Naturalization

Dyanna Cruz, Amber Delgado Savannah Washington

Where one needs to go to become a citizen

You can become an U.S. citizen by birth, through a process called "naturalization," through "derivative citizenship," or through "acquired citizenship." A process where you show Immigration – the government agency that regulates questions of citizenship -- that you meet certain legal requirements for becoming a U.S. citizen is called "naturalization".

Requirements for becoming a citizen

For a green card holder of at least 5 years the requirements are
  • Be 18 or older at the time of filing
  • Be a green card holder for at least 5 years immediately preceding the date of filing the Form N-400, Application For Naturalization
  • Have lived within the state, or USCIS district with jurisdiction over the applicant’s place of residence, for at least 3 months prior to the date of filing the application
  • Have continuous residence in the United States as a green card holder for at least 5 years immediately preceding the date of filing the application
  • Be physically present in the United States for at least 30 months out of the 5 years immediately preceding the date of filing the application
  • Reside continuously within the United States from the date of application for naturalization up to the time of naturalization
  • Be able to read, write, and speak English and have knowledge and an understanding of U.S. history and government (civics).
  • Be a person of good moral character, attached to the principles of the Constitution of the United States, and well disposed to the good order and happiness of the United States during all relevant periods under the law
  • Citizenship ceremony

    You will take the Oath of Citizenship and get your citizenship certificate there. We will send you a notice telling you to attend a ceremony and take the oath, if you meet all of the conditions to: become a Citizen of the United States.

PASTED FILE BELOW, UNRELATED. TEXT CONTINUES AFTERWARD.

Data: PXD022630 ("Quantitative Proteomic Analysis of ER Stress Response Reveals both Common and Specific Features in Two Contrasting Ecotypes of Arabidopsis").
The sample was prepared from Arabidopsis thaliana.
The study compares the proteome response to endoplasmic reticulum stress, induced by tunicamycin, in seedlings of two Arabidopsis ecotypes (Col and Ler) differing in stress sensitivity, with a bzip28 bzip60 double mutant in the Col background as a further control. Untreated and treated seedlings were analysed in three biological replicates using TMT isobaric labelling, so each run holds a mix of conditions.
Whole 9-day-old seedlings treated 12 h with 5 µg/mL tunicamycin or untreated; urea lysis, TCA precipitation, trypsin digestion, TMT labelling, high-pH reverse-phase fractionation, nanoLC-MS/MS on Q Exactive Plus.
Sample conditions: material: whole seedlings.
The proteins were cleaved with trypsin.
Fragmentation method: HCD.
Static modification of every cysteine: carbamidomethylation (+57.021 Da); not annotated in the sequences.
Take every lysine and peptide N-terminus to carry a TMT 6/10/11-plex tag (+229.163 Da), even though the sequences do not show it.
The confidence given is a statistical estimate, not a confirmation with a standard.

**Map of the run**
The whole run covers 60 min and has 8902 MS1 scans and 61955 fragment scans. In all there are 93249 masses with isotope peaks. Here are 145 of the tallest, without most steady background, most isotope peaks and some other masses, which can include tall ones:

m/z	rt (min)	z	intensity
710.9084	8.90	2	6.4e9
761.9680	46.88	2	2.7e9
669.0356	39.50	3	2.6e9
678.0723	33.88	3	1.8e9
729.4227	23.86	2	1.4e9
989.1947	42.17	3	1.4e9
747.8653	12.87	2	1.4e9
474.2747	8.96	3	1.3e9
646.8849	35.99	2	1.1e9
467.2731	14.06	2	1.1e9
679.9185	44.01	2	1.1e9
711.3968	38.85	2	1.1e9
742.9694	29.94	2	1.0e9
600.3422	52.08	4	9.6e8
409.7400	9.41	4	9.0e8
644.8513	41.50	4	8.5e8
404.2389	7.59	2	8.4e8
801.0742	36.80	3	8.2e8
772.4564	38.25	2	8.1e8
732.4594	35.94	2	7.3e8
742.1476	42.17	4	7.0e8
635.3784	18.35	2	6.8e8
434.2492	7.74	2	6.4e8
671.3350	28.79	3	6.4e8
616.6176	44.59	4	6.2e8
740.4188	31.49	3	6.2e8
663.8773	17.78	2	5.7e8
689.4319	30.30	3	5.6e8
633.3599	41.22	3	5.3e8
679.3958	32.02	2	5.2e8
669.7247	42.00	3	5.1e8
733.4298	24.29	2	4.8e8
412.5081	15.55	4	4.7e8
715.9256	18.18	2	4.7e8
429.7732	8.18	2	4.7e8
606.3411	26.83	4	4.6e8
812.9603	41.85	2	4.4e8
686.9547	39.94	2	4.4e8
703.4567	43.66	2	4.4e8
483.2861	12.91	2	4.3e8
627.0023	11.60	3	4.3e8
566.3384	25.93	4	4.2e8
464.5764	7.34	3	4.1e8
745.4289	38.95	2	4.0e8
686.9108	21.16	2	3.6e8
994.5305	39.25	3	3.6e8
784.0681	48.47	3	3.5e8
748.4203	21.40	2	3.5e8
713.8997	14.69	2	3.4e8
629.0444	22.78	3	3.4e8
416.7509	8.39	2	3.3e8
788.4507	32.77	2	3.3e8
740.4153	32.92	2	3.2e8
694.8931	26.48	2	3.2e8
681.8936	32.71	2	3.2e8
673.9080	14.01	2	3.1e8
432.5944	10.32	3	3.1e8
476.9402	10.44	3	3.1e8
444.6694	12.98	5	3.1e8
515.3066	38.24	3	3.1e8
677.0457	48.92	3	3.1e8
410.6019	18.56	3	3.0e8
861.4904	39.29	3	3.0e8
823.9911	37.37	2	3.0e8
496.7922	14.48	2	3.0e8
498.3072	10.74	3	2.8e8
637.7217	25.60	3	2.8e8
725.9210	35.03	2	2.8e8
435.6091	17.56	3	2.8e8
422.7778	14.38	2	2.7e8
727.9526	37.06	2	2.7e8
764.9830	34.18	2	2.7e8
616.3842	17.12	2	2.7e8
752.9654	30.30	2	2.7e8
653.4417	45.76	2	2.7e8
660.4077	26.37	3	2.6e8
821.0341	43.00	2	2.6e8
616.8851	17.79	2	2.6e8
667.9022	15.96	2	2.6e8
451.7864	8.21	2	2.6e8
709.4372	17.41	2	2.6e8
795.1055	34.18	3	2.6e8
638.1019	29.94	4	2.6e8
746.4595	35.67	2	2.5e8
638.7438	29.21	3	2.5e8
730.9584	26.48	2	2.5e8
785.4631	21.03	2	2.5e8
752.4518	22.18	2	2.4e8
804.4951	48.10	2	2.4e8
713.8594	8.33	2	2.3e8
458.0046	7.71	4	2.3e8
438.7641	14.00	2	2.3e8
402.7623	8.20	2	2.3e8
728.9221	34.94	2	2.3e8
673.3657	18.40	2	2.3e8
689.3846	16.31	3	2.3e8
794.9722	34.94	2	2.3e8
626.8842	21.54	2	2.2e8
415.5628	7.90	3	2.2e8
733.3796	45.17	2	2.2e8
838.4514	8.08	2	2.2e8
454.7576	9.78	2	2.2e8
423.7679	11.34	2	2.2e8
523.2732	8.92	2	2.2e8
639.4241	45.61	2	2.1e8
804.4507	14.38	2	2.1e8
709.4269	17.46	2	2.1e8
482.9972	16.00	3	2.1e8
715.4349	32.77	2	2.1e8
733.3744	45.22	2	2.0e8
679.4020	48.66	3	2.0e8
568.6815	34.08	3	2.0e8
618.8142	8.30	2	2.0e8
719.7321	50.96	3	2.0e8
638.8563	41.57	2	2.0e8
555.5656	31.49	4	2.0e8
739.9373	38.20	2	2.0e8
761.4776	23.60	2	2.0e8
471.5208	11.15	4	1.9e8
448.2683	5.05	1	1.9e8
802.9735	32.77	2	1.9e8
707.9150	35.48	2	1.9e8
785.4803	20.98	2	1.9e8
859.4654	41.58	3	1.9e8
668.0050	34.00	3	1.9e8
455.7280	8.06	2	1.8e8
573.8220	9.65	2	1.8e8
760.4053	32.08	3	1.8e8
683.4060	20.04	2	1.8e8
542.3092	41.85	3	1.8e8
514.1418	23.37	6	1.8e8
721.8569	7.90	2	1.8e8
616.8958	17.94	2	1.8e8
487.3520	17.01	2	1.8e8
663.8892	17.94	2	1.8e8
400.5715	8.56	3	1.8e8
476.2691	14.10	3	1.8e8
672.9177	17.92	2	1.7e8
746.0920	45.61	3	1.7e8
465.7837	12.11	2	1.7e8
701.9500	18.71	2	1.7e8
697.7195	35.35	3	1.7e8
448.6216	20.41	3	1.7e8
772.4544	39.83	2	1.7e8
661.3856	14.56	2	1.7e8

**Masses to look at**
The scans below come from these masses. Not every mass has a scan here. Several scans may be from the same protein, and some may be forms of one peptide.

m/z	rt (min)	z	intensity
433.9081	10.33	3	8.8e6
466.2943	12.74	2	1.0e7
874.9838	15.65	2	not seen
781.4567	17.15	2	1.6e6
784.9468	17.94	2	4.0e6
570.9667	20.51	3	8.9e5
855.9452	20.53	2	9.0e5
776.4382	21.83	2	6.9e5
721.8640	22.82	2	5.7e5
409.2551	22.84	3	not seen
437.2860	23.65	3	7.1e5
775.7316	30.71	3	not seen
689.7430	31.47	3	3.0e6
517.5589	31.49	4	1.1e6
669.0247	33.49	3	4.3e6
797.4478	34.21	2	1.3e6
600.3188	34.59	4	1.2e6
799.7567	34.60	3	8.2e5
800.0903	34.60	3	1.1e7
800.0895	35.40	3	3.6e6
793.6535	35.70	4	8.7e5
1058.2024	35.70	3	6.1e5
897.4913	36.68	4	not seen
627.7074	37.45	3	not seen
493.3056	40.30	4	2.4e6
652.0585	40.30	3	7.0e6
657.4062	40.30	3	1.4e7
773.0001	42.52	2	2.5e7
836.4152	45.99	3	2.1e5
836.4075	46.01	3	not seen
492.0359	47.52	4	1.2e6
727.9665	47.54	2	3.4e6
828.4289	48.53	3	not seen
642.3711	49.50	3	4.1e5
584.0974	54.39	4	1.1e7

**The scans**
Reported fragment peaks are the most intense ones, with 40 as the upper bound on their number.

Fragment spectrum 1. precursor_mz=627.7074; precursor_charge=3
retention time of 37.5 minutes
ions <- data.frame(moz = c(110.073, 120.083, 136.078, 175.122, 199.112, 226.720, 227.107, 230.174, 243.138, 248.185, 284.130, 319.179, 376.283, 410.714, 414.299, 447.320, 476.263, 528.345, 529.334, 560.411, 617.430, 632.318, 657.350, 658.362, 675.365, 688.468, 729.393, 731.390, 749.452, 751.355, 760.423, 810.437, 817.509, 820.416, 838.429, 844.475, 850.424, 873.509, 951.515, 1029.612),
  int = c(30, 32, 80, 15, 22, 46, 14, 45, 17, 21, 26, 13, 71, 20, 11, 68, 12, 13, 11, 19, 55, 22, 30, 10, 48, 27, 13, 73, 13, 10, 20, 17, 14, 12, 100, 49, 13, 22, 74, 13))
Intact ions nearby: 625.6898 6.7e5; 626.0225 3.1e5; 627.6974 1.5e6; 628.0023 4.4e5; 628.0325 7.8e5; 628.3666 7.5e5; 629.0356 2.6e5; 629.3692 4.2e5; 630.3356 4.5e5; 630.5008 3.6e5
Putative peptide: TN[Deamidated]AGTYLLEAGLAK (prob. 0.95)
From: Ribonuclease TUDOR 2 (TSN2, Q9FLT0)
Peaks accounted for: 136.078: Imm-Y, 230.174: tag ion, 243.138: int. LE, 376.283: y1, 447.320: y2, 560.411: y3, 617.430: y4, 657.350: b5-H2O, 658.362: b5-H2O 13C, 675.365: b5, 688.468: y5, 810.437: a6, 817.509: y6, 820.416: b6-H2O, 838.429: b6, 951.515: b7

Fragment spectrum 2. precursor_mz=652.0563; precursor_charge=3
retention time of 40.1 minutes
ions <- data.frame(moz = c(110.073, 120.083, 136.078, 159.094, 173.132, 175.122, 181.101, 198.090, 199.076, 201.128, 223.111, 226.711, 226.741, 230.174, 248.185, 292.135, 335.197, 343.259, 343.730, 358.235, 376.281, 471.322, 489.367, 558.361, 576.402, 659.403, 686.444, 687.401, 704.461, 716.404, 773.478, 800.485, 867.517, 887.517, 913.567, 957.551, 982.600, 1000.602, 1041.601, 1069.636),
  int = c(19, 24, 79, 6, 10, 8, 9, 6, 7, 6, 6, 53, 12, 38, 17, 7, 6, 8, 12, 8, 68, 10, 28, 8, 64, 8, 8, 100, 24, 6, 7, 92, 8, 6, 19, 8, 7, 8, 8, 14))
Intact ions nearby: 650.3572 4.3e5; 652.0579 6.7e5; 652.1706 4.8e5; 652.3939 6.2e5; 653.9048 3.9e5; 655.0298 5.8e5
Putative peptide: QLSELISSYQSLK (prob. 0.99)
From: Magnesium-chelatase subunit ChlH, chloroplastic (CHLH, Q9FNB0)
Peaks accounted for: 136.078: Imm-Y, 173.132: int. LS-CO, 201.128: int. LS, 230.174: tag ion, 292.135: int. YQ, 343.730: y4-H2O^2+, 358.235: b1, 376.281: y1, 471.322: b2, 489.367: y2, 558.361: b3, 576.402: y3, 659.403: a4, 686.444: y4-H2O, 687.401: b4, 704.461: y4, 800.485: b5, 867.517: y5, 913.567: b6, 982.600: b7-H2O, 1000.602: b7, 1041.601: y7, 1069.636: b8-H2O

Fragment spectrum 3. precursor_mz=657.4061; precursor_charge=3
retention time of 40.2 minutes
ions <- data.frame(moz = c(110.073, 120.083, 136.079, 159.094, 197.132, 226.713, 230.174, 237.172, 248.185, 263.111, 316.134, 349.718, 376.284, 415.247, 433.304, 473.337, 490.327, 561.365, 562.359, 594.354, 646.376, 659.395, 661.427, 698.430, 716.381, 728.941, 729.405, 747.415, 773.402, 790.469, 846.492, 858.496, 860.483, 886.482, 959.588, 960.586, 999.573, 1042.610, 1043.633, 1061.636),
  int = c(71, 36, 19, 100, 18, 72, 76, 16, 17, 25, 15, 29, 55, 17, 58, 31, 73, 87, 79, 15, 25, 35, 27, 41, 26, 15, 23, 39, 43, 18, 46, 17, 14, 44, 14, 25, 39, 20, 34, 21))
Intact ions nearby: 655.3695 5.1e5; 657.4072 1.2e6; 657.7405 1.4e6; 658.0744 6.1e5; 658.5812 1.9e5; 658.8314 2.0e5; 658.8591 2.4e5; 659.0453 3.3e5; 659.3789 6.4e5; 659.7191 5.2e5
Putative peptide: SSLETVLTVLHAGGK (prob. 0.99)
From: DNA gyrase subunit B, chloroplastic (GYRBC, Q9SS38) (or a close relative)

Rights you gain as a new citizen

    • Freedom to express yourself.

    • Freedom to worship as you wish.

    • Right to a prompt, fair trial by jury.

    • Right to vote in elections for public officials.

    • Right to apply for federal employment requiring U.S. citizenship.

    • Right to run for elected office

    • Freedom to pursue “life, liberty, and the pursuit of happiness.”

    Responsibilities you gain as a new citizen

  • Support and defend the Constitution.

  • Stay informed of the issues affecting your community.

  • Participate in the democratic process.

  • Respect and obey federal, state, and local laws.

  • Respect the rights, beliefs, and opinions of others.

  • Participate in your local community.

  • Pay income and other taxes honestly, and on time, to federal, state, and local authorities.

  • Serve on a jury when called upon.

  • Defend the country if the need should arise.

  • Big image

    Illegal Immigrant Turned Brain Surgeon

    The hot sun seared his skin as Alfredo Quiñones-Hinojosa (pictured left) bent in the field to pick tomatoes. It was work few people would do for a pittance every week – and most of his fellow workers on this 4000 hectare farm were, like Quiñones, illegal immigrants. It was a grim existence: he lived in a decrepit caravan in the middle of a field. One day the farm owner’s son came by. "He looked at us like we were less than dirt," recalls Quiñones. Other workers were only too happy to be disdained by wealthy citizens who could have them deported, but not Quiñones. He carried an English dictionary in his pocket and studied it every day. It had been a year since Quiñones, a Mexican, jumped the fence in Calexico, California. His cousin was supposed to be waiting for him on the other side. Instead he was met by the US Border Patrol. Half an hour later, Quiñones was back in Mexico. Guessing that the border police would never expect the same man to cross in the same spot on the same night, he went over the fence again. This time, his cousin was there. Quiñones hopped into his car and the two roared off into the night. It was January 2, 1987, Quiñones’s 19th birthday. He made it to the US and later became a brain surgeon.
    Big image